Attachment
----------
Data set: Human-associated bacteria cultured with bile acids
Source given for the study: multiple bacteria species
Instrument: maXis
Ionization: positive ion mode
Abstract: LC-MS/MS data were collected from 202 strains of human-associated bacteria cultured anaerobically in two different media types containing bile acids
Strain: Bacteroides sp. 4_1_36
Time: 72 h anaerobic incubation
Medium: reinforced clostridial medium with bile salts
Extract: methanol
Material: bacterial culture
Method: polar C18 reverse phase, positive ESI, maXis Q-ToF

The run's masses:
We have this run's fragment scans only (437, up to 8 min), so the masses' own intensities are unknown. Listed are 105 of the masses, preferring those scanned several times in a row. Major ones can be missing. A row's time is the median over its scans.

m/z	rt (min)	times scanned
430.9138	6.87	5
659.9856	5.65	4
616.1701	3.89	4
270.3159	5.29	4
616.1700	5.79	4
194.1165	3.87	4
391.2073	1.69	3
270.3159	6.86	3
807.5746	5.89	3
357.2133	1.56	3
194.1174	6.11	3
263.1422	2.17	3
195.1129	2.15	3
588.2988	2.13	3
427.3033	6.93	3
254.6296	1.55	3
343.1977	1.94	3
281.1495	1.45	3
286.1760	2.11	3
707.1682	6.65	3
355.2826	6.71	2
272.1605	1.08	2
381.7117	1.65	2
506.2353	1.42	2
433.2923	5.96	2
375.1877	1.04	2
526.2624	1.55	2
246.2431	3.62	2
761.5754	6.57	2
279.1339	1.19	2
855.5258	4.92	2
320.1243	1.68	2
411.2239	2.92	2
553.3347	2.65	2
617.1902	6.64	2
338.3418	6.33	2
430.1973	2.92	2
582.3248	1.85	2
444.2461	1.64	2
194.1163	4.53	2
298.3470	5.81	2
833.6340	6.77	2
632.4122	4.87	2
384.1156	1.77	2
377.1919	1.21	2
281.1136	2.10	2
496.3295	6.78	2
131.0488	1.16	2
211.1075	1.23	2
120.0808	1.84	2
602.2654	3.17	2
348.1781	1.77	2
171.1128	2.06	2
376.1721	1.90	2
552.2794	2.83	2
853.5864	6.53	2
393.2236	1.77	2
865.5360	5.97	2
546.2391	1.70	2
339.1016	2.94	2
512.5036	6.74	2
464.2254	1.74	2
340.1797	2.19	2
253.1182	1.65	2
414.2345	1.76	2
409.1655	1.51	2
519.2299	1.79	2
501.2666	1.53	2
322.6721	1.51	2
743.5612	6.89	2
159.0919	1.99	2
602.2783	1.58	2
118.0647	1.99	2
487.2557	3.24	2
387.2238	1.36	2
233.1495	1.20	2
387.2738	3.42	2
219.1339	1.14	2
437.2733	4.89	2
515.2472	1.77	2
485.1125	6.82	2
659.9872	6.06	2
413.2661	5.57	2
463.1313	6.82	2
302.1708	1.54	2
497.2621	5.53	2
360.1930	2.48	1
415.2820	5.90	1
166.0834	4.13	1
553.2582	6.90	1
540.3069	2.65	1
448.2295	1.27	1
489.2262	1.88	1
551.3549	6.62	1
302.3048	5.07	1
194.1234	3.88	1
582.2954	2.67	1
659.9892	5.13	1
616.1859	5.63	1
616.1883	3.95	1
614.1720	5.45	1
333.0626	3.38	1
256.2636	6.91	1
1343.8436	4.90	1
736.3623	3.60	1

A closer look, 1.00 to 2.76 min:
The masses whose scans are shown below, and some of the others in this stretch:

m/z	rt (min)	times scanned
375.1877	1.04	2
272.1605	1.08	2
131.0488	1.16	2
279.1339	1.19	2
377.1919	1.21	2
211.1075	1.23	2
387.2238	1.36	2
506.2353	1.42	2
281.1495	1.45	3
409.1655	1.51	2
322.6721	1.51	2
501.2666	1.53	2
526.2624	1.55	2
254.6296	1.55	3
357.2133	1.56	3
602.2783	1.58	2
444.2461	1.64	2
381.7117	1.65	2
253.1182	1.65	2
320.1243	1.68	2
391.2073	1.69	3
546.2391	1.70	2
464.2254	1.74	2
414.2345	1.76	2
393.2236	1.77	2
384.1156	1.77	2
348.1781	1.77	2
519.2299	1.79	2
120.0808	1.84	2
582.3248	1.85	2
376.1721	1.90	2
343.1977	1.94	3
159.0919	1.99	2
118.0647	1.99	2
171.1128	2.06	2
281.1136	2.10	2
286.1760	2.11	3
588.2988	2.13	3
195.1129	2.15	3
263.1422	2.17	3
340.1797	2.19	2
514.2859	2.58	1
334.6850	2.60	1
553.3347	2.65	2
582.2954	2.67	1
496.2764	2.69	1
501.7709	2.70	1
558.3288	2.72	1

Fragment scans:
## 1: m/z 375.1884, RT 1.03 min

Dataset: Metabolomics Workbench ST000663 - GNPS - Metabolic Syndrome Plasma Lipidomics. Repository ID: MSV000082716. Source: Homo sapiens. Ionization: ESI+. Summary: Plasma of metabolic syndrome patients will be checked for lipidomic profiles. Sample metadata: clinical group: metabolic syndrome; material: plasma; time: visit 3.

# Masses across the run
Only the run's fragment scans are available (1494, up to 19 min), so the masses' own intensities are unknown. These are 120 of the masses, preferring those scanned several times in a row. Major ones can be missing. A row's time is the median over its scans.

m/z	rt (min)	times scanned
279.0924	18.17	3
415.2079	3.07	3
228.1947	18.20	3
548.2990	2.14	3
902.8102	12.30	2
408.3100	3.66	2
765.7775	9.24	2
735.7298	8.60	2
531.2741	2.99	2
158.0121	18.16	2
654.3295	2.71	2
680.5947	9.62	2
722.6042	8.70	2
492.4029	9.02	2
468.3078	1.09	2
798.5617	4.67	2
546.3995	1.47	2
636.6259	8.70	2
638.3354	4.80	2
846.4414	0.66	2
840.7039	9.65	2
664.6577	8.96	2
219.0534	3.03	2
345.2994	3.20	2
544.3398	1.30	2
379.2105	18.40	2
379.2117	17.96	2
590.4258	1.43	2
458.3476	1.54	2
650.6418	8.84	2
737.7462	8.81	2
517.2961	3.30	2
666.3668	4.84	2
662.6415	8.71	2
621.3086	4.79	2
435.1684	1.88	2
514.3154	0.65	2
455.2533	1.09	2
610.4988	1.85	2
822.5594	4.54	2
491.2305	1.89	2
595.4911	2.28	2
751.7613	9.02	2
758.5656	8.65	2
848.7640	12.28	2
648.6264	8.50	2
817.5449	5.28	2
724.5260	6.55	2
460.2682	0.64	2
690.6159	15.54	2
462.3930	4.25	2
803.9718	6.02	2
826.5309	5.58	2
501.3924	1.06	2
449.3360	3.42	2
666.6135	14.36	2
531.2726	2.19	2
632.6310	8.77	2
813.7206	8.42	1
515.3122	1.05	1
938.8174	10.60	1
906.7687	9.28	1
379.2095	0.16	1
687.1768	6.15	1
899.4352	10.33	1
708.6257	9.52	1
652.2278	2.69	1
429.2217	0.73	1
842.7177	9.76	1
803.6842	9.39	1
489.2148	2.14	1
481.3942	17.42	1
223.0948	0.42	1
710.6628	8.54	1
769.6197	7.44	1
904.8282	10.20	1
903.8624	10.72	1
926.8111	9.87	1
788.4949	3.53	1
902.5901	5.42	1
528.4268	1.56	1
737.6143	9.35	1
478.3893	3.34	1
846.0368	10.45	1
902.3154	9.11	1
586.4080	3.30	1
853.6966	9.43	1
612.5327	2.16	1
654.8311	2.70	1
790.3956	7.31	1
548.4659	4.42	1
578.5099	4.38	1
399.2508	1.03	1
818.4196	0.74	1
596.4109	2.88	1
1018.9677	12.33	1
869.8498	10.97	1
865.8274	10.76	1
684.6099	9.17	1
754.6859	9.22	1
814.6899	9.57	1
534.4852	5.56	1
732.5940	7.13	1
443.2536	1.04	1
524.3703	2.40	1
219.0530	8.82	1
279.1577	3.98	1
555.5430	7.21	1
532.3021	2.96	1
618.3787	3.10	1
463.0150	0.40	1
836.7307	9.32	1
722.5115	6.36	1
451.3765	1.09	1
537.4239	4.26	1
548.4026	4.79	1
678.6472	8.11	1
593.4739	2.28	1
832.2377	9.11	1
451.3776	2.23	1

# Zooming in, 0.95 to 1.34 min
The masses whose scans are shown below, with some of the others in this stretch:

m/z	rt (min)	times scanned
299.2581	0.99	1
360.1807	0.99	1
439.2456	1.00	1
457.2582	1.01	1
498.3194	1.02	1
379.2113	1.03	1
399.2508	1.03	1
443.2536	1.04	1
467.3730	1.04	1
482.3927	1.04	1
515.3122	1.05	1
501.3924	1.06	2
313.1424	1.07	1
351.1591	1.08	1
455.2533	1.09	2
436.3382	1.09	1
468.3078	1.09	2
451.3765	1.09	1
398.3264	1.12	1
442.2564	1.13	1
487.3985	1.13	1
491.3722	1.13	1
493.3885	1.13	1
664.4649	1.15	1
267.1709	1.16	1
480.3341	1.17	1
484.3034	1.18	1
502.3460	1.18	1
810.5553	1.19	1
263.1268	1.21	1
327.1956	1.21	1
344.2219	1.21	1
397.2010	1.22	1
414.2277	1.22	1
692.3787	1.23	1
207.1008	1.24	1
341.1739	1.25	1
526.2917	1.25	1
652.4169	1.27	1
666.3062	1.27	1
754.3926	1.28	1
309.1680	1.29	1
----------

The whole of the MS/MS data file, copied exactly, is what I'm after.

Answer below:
Data set: Human-associated bacteria cultured with bile acids
Source given for the study: multiple bacteria species
Instrument: maXis
Ionization: positive ion mode
Abstract: LC-MS/MS data were collected from 202 strains of human-associated bacteria cultured anaerobically in two different media types containing bile acids
Strain: Bacteroides sp. 4_1_36
Time: 72 h anaerobic incubation
Medium: reinforced clostridial medium with bile salts
Extract: methanol
Material: bacterial culture
Method: polar C18 reverse phase, positive ESI, maXis Q-ToF

The run's masses:
We have this run's fragment scans only (437, up to 8 min), so the masses' own intensities are unknown. Listed are 105 of the masses, preferring those scanned several times in a row. Major ones can be missing. A row's time is the median over its scans.

m/z	rt (min)	times scanned
430.9138	6.87	5
659.9856	5.65	4
616.1701	3.89	4
270.3159	5.29	4
616.1700	5.79	4
194.1165	3.87	4
391.2073	1.69	3
270.3159	6.86	3
807.5746	5.89	3
357.2133	1.56	3
194.1174	6.11	3
263.1422	2.17	3
195.1129	2.15	3
588.2988	2.13	3
427.3033	6.93	3
254.6296	1.55	3
343.1977	1.94	3
281.1495	1.45	3
286.1760	2.11	3
707.1682	6.65	3
355.2826	6.71	2
272.1605	1.08	2
381.7117	1.65	2
506.2353	1.42	2
433.2923	5.96	2
375.1877	1.04	2
526.2624	1.55	2
246.2431	3.62	2
761.5754	6.57	2
279.1339	1.19	2
855.5258	4.92	2
320.1243	1.68	2
411.2239	2.92	2
553.3347	2.65	2
617.1902	6.64	2
338.3418	6.33	2
430.1973	2.92	2
582.3248	1.85	2
444.2461	1.64	2
194.1163	4.53	2
298.3470	5.81	2
833.6340	6.77	2
632.4122	4.87	2
384.1156	1.77	2
377.1919	1.21	2
281.1136	2.10	2
496.3295	6.78	2
131.0488	1.16	2
211.1075	1.23	2
120.0808	1.84	2
602.2654	3.17	2
348.1781	1.77	2
171.1128	2.06	2
376.1721	1.90	2
552.2794	2.83	2
853.5864	6.53	2
393.2236	1.77	2
865.5360	5.97	2
546.2391	1.70	2
339.1016	2.94	2
512.5036	6.74	2
464.2254	1.74	2
340.1797	2.19	2
253.1182	1.65	2
414.2345	1.76	2
409.1655	1.51	2
519.2299	1.79	2
501.2666	1.53	2
322.6721	1.51	2
743.5612	6.89	2
159.0919	1.99	2
602.2783	1.58	2
118.0647	1.99	2
487.2557	3.24	2
387.2238	1.36	2
233.1495	1.20	2
387.2738	3.42	2
219.1339	1.14	2
437.2733	4.89	2
515.2472	1.77	2
485.1125	6.82	2
659.9872	6.06	2
413.2661	5.57	2
463.1313	6.82	2
302.1708	1.54	2
497.2621	5.53	2
360.1930	2.48	1
415.2820	5.90	1
166.0834	4.13	1
553.2582	6.90	1
540.3069	2.65	1
448.2295	1.27	1
489.2262	1.88	1
551.3549	6.62	1
302.3048	5.07	1
194.1234	3.88	1
582.2954	2.67	1
659.9892	5.13	1
616.1859	5.63	1
616.1883	3.95	1
614.1720	5.45	1
333.0626	3.38	1
256.2636	6.91	1
1343.8436	4.90	1
736.3623	3.60	1

A closer look, 1.00 to 2.76 min:
The masses whose scans are shown below, and some of the others in this stretch:

m/z	rt (min)	times scanned
375.1877	1.04	2
272.1605	1.08	2
131.0488	1.16	2
279.1339	1.19	2
377.1919	1.21	2
211.1075	1.23	2
387.2238	1.36	2
506.2353	1.42	2
281.1495	1.45	3
409.1655	1.51	2
322.6721	1.51	2
501.2666	1.53	2
526.2624	1.55	2
254.6296	1.55	3
357.2133	1.56	3
602.2783	1.58	2
444.2461	1.64	2
381.7117	1.65	2
253.1182	1.65	2
320.1243	1.68	2
391.2073	1.69	3
546.2391	1.70	2
464.2254	1.74	2
414.2345	1.76	2
393.2236	1.77	2
384.1156	1.77	2
348.1781	1.77	2
519.2299	1.79	2
120.0808	1.84	2
582.3248	1.85	2
376.1721	1.90	2
343.1977	1.94	3
159.0919	1.99	2
118.0647	1.99	2
171.1128	2.06	2
281.1136	2.10	2
286.1760	2.11	3
588.2988	2.13	3
195.1129	2.15	3
263.1422	2.17	3
340.1797	2.19	2
514.2859	2.58	1
334.6850	2.60	1
553.3347	2.65	2
582.2954	2.67	1
496.2764	2.69	1
501.7709	2.70	1
558.3288	2.72	1

Fragment scans:
## 1: m/z 375.1884, RT 1.03 min

Dataset: Metabolomics Workbench ST000663 - GNPS - Metabolic Syndrome Plasma Lipidomics. Repository ID: MSV000082716. Source: Homo sapiens. Ionization: ESI+. Summary: Plasma of metabolic syndrome patients will be checked for lipidomic profiles. Sample metadata: clinical group: metabolic syndrome; material: plasma; time: visit 3.

# Masses across the run
Only the run's fragment scans are available (1494, up to 19 min), so the masses' own intensities are unknown. These are 120 of the masses, preferring those scanned several times in a row. Major ones can be missing. A row's time is the median over its scans.

m/z	rt (min)	times scanned
279.0924	18.17	3
415.2079	3.07	3
228.1947	18.20	3
548.2990	2.14	3
902.8102	12.30	2
408.3100	3.66	2
765.7775	9.24	2
735.7298	8.60	2
531.2741	2.99	2
158.0121	18.16	2
654.3295	2.71	2
680.5947	9.62	2
722.6042	8.70	2
492.4029	9.02	2
468.3078	1.09	2
798.5617	4.67	2
546.3995	1.47	2
636.6259	8.70	2
638.3354	4.80	2
846.4414	0.66	2
840.7039	9.65	2
664.6577	8.96	2
219.0534	3.03	2
345.2994	3.20	2
544.3398	1.30	2
379.2105	18.40	2
379.2117	17.96	2
590.4258	1.43	2
458.3476	1.54	2
650.6418	8.84	2
737.7462	8.81	2
517.2961	3.30	2
666.3668	4.84	2
662.6415	8.71	2
621.3086	4.79	2
435.1684	1.88	2
514.3154	0.65	2
455.2533	1.09	2
610.4988	1.85	2
822.5594	4.54	2
491.2305	1.89	2
595.4911	2.28	2
751.7613	9.02	2
758.5656	8.65	2
848.7640	12.28	2
648.6264	8.50	2
817.5449	5.28	2
724.5260	6.55	2
460.2682	0.64	2
690.6159	15.54	2
462.3930	4.25	2
803.9718	6.02	2
826.5309	5.58	2
501.3924	1.06	2
449.3360	3.42	2
666.6135	14.36	2
531.2726	2.19	2
632.6310	8.77	2
813.7206	8.42	1
515.3122	1.05	1
938.8174	10.60	1
906.7687	9.28	1
379.2095	0.16	1
687.1768	6.15	1
899.4352	10.33	1
708.6257	9.52	1
652.2278	2.69	1
429.2217	0.73	1
842.7177	9.76	1
803.6842	9.39	1
489.2148	2.14	1
481.3942	17.42	1
223.0948	0.42	1
710.6628	8.54	1
769.6197	7.44	1
904.8282	10.20	1
903.8624	10.72	1
926.8111	9.87	1
788.4949	3.53	1
902.5901	5.42	1
528.4268	1.56	1
737.6143	9.35	1
478.3893	3.34	1
846.0368	10.45	1
902.3154	9.11	1
586.4080	3.30	1
853.6966	9.43	1
612.5327	2.16	1
654.8311	2.70	1
790.3956	7.31	1
548.4659	4.42	1
578.5099	4.38	1
399.2508	1.03	1
818.4196	0.74	1
596.4109	2.88	1
1018.9677	12.33	1
869.8498	10.97	1
865.8274	10.76	1
684.6099	9.17	1
754.6859	9.22	1
814.6899	9.57	1
534.4852	5.56	1
732.5940	7.13	1
443.2536	1.04	1
524.3703	2.40	1
219.0530	8.82	1
279.1577	3.98	1
555.5430	7.21	1
532.3021	2.96	1
618.3787	3.10	1
463.0150	0.40	1
836.7307	9.32	1
722.5115	6.36	1
451.3765	1.09	1
537.4239	4.26	1
548.4026	4.79	1
678.6472	8.11	1
593.4739	2.28	1
832.2377	9.11	1
451.3776	2.23	1

# Zooming in, 0.95 to 1.34 min
The masses whose scans are shown below, with some of the others in this stretch:

m/z	rt (min)	times scanned
299.2581	0.99	1
360.1807	0.99	1
439.2456	1.00	1
457.2582	1.01	1
498.3194	1.02	1
379.2113	1.03	1
399.2508	1.03	1
443.2536	1.04	1
467.3730	1.04	1
482.3927	1.04	1
515.3122	1.05	1
501.3924	1.06	2
313.1424	1.07	1
351.1591	1.08	1
455.2533	1.09	2
436.3382	1.09	1
468.3078	1.09	2
451.3765	1.09	1
398.3264	1.12	1
442.2564	1.13	1
487.3985	1.13	1
491.3722	1.13	1
493.3885	1.13	1
664.4649	1.15	1
267.1709	1.16	1
480.3341	1.17	1
484.3034	1.18	1
502.3460	1.18	1
810.5553	1.19	1
263.1268	1.21	1
327.1956	1.21	1
344.2219	1.21	1
397.2010	1.22	1
414.2277	1.22	1
692.3787	1.23	1
207.1008	1.24	1
341.1739	1.25	1
526.2917	1.25	1
652.4169	1.27	1
666.3062	1.27	1
754.3926	1.28	1
309.1680	1.29	1